The final course was served with Chikurin Karoyaka (lightness) from Okayama Prefecture. Niichiro Marumoto is the kuramoto and toji of Marumoto Shuzo. As if this was not enough, he also grows his own rice, and he is the first and only USDA certified organic sake producer in Japan (as of 2009). In this picture, Marumoto-san displays his yamada nishiki rice. His sake is very elegant, with a slight effervescence reminiscent of champagne, the flavor of cherries and a mellow finish. Marumoto-san uses a technique very similar to the solera system used to make sherry. He blends some of the previous years sake with the new brew, which adds richness and body. I wanted to pair it with a rich fish and a bright, acidic accompaniment. I have been poaching black cod in olive oil this spring, so I paired it with onigiri (pressed rice) studded with pickled radish, a sauce of rhubarb, and a salad of peas and their tendrils. Marumoto-san is a purist at times, and I knew I was taking a chance by serving fish and rhubarb with his sake, but even he seemed to like the pairing.

The dinner concluded with cheers and fellowship, and the four kuramoto had a chance to meet a new and growing audience of sake drinkers in Portland. Many thanks are due to Marcus Pakiser, the sake sommelier for Columbia Distributing. It is his expertise and understanding of sake which has expanded our sake market in Portland. Kanpai, Marcus!

Wednesday, May 27, 2009

Farewell, Sweet Rapini

With only a few weeks of spring left, and fewer rainclouds on the horizon, we bid farewell to the wonderful Northwest crop of rapini. It's a little strange to be writing about food that we won't see again for another year, but this year it has caught my attention how much misunderstanding there is about this vegetable. I've seen articles published in newspapers and on blogs, as well as a few very respectable books, which all fail to identify what this mysterious vegetable actually is.

Here in the Northwest, we have a shorter growing season than California and many of the southern states. Spring comes very late up here. We don't see the first local sweet peas or favas until it's nearly summer. Instead, we have rapini. Down in California, they don't see a lot of rapini. They don't have to wait for it. By Groundhog Day, they can be planting full fields of crops for spring. Up north, it doesn't matter if you plant your spring crops in February or early March. They aren't going to grow, because there just isn't enough sunlight! If you do plant, the growth is so slow that the crops you plant a month later will actually catch up to them.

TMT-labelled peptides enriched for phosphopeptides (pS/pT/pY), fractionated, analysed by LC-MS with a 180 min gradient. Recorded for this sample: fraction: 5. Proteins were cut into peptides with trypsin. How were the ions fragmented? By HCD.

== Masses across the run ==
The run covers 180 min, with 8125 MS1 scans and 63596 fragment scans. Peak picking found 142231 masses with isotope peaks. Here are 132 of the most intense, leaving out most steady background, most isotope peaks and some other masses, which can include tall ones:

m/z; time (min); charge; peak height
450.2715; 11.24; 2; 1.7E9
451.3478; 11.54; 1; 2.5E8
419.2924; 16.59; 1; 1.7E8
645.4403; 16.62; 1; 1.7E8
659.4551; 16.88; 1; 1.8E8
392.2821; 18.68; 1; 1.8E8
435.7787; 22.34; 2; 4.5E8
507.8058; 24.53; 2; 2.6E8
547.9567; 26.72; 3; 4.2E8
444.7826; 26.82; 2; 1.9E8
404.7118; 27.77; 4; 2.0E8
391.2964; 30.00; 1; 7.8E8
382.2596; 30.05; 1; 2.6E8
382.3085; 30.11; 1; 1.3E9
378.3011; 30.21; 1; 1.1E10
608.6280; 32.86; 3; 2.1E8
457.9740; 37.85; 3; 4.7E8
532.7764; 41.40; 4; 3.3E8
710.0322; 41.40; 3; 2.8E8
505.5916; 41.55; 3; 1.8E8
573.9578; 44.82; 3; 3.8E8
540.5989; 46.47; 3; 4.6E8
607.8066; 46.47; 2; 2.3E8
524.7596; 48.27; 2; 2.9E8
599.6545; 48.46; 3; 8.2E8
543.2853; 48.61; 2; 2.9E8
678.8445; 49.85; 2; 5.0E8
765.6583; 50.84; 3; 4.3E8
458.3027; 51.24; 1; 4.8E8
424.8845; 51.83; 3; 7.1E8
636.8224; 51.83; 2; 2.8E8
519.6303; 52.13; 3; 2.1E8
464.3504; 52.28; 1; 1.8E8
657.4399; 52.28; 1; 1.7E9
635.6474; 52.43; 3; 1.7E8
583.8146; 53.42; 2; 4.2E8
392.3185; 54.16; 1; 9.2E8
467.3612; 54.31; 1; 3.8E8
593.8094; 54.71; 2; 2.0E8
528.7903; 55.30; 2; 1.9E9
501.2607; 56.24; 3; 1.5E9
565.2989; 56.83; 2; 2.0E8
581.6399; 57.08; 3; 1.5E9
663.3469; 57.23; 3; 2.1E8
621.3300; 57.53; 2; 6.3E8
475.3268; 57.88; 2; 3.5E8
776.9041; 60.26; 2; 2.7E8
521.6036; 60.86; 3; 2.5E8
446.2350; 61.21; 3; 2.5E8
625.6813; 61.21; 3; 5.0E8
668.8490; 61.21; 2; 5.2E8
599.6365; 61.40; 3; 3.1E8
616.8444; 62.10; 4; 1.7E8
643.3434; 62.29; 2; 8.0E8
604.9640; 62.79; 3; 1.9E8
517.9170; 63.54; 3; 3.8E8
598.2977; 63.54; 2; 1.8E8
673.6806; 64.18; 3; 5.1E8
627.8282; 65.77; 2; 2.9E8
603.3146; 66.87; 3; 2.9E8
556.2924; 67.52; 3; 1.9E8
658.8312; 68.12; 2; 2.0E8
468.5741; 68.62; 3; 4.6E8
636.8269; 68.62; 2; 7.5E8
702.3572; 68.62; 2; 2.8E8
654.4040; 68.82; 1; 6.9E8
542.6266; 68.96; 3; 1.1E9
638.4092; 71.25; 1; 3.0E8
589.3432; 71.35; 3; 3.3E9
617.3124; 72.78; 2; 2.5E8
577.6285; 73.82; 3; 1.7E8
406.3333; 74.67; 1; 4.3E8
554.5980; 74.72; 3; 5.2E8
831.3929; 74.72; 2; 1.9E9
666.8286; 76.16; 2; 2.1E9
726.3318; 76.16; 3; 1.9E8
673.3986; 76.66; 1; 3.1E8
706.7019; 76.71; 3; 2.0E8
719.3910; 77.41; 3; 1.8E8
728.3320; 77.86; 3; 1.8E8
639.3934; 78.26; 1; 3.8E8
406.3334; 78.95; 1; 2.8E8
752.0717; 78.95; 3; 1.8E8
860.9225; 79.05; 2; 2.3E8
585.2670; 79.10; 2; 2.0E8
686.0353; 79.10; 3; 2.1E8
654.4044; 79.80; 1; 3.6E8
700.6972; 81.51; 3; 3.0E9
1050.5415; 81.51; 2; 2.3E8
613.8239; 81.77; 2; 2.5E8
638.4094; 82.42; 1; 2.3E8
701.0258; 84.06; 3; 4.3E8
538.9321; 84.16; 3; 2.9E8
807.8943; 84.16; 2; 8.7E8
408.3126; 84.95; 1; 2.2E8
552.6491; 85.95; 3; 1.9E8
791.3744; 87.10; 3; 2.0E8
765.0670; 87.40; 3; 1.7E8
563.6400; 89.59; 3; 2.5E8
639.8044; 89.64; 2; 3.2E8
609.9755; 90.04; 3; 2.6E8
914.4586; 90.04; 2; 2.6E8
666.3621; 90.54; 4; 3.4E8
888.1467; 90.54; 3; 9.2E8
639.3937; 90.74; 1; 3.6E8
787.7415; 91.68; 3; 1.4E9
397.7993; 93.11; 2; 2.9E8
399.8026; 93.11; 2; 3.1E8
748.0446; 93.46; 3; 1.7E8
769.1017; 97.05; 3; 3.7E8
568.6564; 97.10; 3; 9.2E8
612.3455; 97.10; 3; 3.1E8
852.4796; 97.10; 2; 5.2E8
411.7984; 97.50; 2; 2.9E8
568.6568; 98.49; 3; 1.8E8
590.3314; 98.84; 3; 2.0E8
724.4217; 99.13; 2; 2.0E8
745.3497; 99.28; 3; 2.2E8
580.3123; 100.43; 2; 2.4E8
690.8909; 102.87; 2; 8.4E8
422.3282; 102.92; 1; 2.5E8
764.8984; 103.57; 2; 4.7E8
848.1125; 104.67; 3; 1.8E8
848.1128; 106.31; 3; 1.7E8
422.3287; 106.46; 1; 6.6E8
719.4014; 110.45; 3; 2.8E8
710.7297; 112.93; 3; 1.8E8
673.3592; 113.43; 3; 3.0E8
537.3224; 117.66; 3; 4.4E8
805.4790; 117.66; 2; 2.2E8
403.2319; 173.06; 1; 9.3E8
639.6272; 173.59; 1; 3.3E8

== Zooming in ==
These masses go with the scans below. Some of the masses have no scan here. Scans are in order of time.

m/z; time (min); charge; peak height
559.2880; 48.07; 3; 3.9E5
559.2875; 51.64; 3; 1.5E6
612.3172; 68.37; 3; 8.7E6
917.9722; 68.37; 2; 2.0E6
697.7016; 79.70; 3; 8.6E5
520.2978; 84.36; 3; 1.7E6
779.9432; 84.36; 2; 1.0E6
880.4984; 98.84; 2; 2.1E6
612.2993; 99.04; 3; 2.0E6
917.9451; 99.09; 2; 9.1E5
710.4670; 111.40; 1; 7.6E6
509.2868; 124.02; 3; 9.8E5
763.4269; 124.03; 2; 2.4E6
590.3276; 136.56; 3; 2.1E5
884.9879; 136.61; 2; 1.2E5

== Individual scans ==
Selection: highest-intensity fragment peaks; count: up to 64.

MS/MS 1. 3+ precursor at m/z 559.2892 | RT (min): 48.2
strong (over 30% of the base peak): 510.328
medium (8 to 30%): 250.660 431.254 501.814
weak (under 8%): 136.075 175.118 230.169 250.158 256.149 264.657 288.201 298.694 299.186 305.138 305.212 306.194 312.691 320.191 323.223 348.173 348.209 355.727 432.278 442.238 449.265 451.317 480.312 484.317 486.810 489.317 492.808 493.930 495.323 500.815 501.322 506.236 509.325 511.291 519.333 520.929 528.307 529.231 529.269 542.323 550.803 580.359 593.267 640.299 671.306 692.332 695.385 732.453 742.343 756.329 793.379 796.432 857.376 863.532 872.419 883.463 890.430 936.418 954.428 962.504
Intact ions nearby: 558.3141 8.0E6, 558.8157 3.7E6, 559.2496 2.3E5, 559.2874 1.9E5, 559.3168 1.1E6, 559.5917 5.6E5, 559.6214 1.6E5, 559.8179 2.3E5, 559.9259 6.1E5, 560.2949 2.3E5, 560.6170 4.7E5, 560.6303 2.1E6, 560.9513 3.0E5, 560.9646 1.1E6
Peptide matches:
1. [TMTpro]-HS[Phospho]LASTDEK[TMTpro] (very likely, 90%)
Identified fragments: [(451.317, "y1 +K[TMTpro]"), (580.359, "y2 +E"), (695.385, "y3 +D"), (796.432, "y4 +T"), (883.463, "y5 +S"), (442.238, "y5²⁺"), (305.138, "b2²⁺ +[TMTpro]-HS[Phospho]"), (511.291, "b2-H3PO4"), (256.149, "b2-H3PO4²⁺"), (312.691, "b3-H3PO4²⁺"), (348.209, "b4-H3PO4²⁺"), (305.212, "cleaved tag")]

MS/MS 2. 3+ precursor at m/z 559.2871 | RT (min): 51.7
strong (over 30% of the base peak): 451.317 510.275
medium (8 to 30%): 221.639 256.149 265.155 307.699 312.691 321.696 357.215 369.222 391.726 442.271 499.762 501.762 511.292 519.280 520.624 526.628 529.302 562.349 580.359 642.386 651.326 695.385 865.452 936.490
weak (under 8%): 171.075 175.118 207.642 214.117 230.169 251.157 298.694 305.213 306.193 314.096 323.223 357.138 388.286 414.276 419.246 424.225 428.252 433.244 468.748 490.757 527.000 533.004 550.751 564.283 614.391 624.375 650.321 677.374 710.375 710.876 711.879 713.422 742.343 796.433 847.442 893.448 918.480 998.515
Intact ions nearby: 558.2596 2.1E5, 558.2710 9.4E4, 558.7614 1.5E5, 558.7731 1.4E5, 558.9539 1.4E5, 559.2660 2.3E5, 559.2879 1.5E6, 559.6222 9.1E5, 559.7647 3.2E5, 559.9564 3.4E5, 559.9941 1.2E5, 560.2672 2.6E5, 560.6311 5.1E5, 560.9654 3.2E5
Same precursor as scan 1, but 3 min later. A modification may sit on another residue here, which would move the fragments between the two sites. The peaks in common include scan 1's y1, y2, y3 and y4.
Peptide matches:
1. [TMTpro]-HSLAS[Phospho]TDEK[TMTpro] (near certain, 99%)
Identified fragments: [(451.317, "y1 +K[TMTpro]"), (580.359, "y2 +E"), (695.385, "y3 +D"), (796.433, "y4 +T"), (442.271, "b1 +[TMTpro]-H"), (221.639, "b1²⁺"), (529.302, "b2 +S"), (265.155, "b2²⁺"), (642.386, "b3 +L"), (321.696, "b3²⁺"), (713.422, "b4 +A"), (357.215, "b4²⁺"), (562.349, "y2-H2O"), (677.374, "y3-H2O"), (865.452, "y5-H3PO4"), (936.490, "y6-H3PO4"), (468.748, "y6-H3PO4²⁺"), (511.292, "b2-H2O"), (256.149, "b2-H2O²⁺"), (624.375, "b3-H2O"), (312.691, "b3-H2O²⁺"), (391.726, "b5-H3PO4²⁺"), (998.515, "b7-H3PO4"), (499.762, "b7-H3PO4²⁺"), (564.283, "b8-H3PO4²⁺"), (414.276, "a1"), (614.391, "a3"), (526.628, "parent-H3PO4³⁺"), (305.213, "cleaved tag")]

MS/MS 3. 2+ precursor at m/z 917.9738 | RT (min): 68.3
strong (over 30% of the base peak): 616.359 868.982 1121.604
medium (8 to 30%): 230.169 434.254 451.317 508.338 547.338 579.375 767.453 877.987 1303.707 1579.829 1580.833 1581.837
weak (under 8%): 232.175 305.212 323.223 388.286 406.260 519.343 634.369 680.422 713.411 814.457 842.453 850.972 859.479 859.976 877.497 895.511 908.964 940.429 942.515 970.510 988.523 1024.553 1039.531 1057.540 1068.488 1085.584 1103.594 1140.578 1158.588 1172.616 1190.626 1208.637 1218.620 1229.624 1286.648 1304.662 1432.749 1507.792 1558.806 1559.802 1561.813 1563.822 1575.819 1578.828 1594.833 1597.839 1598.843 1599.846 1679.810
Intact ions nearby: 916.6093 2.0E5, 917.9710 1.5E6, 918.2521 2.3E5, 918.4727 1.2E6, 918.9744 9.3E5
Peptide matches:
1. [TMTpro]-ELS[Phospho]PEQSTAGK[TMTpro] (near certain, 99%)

So what can you grow? Brassicas that have been harvested throughout the winter are a great source of food from Groundhog Day until the Vernal Equinox. Brussels sprouts and kale, cabbages, collards and turnips; most of the vegetables in the family have a large root stalk. After they are harvested, the plant will continue to send energy up through the root stalk, creating budding sprouts that we call rapini.

These shoots come at different times, depending on the plant. Brussels sprouts have an early sweetness, while some of the cabbages and collards are the last to develop good flavor. They have varying colors and leaf shapes, also depending on the plant. There are deep red shoots from red kales and cabbages, pale green from brussels and turnips, and dark green from cavolo nero and other dark kales. (The photo above shows three different varieties). These crops are enormously popular in Italian and Chinese cuisine, which places a higher value on bitter flavors.

Don't be mistaken into thinking that these are some mysterious cousin of the turnip, or a variety of gai-lan or broccolini. They are all brassica shoots (There is one exception you may see in the grocery store, and that is broccolini. It is actually a cross between broccoli and chinese gai-lan. It resembles rapini, but is not cultivated in the same way). Whatever variety you may buy, they will all have small florets with different leaf shapes surrounding the tips, and thin stalks. The quality can usually be judged by the tenderness at the base of the stalk. Shoots that have been cut too late or long ago will be fibrous and woody instead of tender and bittersweet. I'll be looking forward to them again next year.